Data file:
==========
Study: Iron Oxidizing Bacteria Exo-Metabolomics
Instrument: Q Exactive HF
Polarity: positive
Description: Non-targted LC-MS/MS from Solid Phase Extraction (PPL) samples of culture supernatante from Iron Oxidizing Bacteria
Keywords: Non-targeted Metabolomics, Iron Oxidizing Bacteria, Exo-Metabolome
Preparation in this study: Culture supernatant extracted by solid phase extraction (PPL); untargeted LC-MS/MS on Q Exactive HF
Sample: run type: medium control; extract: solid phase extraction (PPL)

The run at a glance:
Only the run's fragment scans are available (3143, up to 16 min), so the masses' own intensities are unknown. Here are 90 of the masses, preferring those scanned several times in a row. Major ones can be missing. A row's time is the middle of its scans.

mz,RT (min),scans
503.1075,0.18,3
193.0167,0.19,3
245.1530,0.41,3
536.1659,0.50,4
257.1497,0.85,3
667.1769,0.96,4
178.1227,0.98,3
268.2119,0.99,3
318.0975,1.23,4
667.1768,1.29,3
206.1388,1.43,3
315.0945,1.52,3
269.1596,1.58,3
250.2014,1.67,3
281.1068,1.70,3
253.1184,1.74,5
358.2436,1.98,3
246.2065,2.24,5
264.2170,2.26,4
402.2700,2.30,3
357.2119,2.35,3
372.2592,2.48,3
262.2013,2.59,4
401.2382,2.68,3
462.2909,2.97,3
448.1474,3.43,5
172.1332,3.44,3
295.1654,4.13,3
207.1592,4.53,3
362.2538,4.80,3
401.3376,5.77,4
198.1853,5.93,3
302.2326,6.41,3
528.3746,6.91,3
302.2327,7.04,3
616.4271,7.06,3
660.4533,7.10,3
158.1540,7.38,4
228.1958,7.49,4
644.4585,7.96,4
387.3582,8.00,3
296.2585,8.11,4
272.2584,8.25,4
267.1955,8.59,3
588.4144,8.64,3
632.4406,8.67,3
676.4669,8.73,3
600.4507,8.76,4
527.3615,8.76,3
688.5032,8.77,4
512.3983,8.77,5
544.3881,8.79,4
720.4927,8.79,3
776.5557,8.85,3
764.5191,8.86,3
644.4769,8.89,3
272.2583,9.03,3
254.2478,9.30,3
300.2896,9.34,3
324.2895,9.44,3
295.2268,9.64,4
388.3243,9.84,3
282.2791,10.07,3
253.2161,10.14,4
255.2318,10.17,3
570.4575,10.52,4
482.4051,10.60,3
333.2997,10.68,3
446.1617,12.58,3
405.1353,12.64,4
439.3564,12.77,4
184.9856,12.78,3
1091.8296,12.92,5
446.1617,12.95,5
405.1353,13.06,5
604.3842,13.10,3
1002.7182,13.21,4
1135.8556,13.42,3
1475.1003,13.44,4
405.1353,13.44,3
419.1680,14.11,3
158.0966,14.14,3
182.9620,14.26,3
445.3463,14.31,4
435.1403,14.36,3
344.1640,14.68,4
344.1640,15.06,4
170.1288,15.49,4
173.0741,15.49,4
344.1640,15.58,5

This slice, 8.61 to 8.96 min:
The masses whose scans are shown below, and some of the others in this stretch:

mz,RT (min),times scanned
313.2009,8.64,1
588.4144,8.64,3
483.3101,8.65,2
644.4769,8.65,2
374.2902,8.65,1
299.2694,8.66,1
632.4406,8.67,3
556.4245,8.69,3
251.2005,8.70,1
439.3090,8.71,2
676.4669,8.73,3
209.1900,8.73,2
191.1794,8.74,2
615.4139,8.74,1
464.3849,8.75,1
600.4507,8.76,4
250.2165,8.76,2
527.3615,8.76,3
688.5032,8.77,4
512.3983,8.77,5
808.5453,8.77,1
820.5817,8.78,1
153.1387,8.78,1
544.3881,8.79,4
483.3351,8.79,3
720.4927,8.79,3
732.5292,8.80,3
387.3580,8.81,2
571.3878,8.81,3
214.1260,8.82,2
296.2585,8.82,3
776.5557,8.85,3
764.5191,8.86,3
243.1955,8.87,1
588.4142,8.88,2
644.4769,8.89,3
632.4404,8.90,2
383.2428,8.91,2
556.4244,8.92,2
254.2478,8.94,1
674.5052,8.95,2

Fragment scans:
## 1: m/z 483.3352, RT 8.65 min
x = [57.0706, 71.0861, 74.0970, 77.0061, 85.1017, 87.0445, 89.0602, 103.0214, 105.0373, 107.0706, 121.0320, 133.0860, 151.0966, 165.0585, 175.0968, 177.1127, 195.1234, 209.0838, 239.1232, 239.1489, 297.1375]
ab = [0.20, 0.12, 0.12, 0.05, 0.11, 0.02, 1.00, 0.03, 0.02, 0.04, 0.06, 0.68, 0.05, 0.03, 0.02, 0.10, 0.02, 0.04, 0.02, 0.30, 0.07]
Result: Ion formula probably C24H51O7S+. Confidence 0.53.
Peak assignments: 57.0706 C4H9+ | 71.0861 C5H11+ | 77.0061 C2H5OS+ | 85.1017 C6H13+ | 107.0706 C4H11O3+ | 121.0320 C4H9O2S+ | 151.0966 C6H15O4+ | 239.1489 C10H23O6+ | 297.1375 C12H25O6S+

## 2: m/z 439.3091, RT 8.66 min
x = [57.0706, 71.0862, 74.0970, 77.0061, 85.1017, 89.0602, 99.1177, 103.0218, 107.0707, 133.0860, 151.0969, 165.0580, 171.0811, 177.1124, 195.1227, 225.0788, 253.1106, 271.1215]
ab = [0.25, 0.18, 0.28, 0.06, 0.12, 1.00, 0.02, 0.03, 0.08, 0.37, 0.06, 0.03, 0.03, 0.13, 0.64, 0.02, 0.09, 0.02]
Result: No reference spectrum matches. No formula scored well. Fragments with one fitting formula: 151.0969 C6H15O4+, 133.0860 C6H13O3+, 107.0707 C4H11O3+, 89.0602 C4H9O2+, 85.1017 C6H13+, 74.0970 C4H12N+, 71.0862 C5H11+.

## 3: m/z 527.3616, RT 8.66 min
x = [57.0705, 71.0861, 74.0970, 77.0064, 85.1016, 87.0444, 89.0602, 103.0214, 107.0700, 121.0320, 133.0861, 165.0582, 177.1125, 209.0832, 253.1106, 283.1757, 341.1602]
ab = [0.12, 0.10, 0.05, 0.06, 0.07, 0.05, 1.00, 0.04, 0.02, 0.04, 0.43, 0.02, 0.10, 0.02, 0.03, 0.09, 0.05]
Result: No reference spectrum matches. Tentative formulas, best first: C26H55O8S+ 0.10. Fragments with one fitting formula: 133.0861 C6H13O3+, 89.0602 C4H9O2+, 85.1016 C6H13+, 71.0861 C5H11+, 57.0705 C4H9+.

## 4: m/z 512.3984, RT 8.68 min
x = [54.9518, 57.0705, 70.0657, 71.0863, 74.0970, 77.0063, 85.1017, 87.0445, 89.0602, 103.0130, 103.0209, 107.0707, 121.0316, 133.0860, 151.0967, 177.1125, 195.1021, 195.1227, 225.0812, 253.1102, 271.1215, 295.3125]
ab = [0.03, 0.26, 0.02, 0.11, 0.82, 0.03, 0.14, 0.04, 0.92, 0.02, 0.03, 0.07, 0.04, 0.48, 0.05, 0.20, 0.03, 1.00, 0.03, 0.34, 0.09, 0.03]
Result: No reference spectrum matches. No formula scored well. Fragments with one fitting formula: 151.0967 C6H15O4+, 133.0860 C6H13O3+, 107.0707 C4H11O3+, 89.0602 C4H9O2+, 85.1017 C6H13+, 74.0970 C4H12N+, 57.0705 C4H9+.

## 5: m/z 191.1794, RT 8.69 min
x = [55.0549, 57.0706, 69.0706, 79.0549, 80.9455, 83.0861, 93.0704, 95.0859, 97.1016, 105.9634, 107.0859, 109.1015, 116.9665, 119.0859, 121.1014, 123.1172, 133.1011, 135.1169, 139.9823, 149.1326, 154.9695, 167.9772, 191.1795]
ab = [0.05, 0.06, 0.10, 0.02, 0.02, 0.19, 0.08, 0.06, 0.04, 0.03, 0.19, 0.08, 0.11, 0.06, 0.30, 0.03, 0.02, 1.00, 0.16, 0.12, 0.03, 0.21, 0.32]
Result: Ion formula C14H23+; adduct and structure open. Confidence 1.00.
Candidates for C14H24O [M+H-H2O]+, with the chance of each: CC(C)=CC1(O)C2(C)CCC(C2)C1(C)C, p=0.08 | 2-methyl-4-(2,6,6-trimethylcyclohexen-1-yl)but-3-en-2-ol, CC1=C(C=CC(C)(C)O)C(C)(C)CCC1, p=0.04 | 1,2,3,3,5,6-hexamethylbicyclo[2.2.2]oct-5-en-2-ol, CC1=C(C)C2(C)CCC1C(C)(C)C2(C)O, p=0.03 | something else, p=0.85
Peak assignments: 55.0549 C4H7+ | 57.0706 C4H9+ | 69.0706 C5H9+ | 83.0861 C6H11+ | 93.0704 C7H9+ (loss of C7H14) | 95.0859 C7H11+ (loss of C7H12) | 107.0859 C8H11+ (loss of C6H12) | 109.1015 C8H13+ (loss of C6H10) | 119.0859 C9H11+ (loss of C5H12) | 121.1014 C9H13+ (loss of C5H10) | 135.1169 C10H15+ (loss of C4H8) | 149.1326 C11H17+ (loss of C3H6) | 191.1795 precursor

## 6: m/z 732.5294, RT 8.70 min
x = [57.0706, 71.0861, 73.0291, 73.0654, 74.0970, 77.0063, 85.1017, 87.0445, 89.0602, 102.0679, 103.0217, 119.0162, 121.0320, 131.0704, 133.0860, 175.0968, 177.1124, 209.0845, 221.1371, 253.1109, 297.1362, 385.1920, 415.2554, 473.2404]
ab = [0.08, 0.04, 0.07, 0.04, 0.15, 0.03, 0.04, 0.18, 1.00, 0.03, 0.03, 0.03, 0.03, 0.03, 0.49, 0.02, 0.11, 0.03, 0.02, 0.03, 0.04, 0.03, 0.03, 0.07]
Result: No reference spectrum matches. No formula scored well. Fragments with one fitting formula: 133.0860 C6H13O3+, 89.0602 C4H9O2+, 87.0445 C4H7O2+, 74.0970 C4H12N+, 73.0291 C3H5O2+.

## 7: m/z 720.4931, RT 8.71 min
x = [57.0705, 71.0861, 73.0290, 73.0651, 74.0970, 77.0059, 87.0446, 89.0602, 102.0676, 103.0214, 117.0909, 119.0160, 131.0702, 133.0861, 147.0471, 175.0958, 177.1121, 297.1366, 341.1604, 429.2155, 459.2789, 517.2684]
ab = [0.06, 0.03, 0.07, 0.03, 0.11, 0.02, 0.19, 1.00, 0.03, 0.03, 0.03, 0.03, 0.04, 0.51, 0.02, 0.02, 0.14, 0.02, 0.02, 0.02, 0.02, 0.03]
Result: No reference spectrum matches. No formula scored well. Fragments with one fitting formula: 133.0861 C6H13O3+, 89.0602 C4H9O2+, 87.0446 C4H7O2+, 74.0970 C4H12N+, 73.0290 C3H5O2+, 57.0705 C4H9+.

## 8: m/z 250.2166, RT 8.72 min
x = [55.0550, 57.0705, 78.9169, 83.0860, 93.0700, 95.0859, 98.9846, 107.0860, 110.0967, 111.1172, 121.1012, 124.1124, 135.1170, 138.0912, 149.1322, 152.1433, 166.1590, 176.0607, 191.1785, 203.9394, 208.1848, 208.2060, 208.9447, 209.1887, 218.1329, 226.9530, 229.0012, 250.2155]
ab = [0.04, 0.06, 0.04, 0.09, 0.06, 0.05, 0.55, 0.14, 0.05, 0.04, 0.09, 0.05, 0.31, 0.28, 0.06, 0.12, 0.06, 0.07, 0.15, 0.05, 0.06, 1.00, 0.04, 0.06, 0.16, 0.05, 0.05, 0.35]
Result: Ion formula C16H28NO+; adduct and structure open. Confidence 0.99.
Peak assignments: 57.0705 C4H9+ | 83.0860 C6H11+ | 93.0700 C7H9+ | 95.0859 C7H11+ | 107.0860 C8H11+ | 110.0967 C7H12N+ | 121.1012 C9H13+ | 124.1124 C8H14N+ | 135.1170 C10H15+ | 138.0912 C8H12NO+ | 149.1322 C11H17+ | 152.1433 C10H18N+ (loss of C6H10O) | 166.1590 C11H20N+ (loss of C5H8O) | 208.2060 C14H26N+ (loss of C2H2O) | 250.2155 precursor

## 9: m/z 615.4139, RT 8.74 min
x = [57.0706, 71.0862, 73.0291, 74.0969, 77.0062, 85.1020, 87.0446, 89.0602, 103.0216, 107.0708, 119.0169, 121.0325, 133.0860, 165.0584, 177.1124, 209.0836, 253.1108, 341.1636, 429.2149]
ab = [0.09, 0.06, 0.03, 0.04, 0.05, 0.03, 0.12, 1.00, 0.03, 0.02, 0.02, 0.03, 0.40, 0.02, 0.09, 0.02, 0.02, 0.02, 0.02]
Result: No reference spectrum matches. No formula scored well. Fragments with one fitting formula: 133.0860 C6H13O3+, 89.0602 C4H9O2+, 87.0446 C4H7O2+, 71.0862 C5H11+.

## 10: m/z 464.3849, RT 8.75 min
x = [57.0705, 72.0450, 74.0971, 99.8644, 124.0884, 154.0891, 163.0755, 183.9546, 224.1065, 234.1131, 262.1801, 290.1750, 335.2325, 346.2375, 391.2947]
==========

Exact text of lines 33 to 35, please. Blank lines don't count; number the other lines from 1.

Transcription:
262.2013,2.59,4
401.2382,2.68,3
462.2909,2.97,3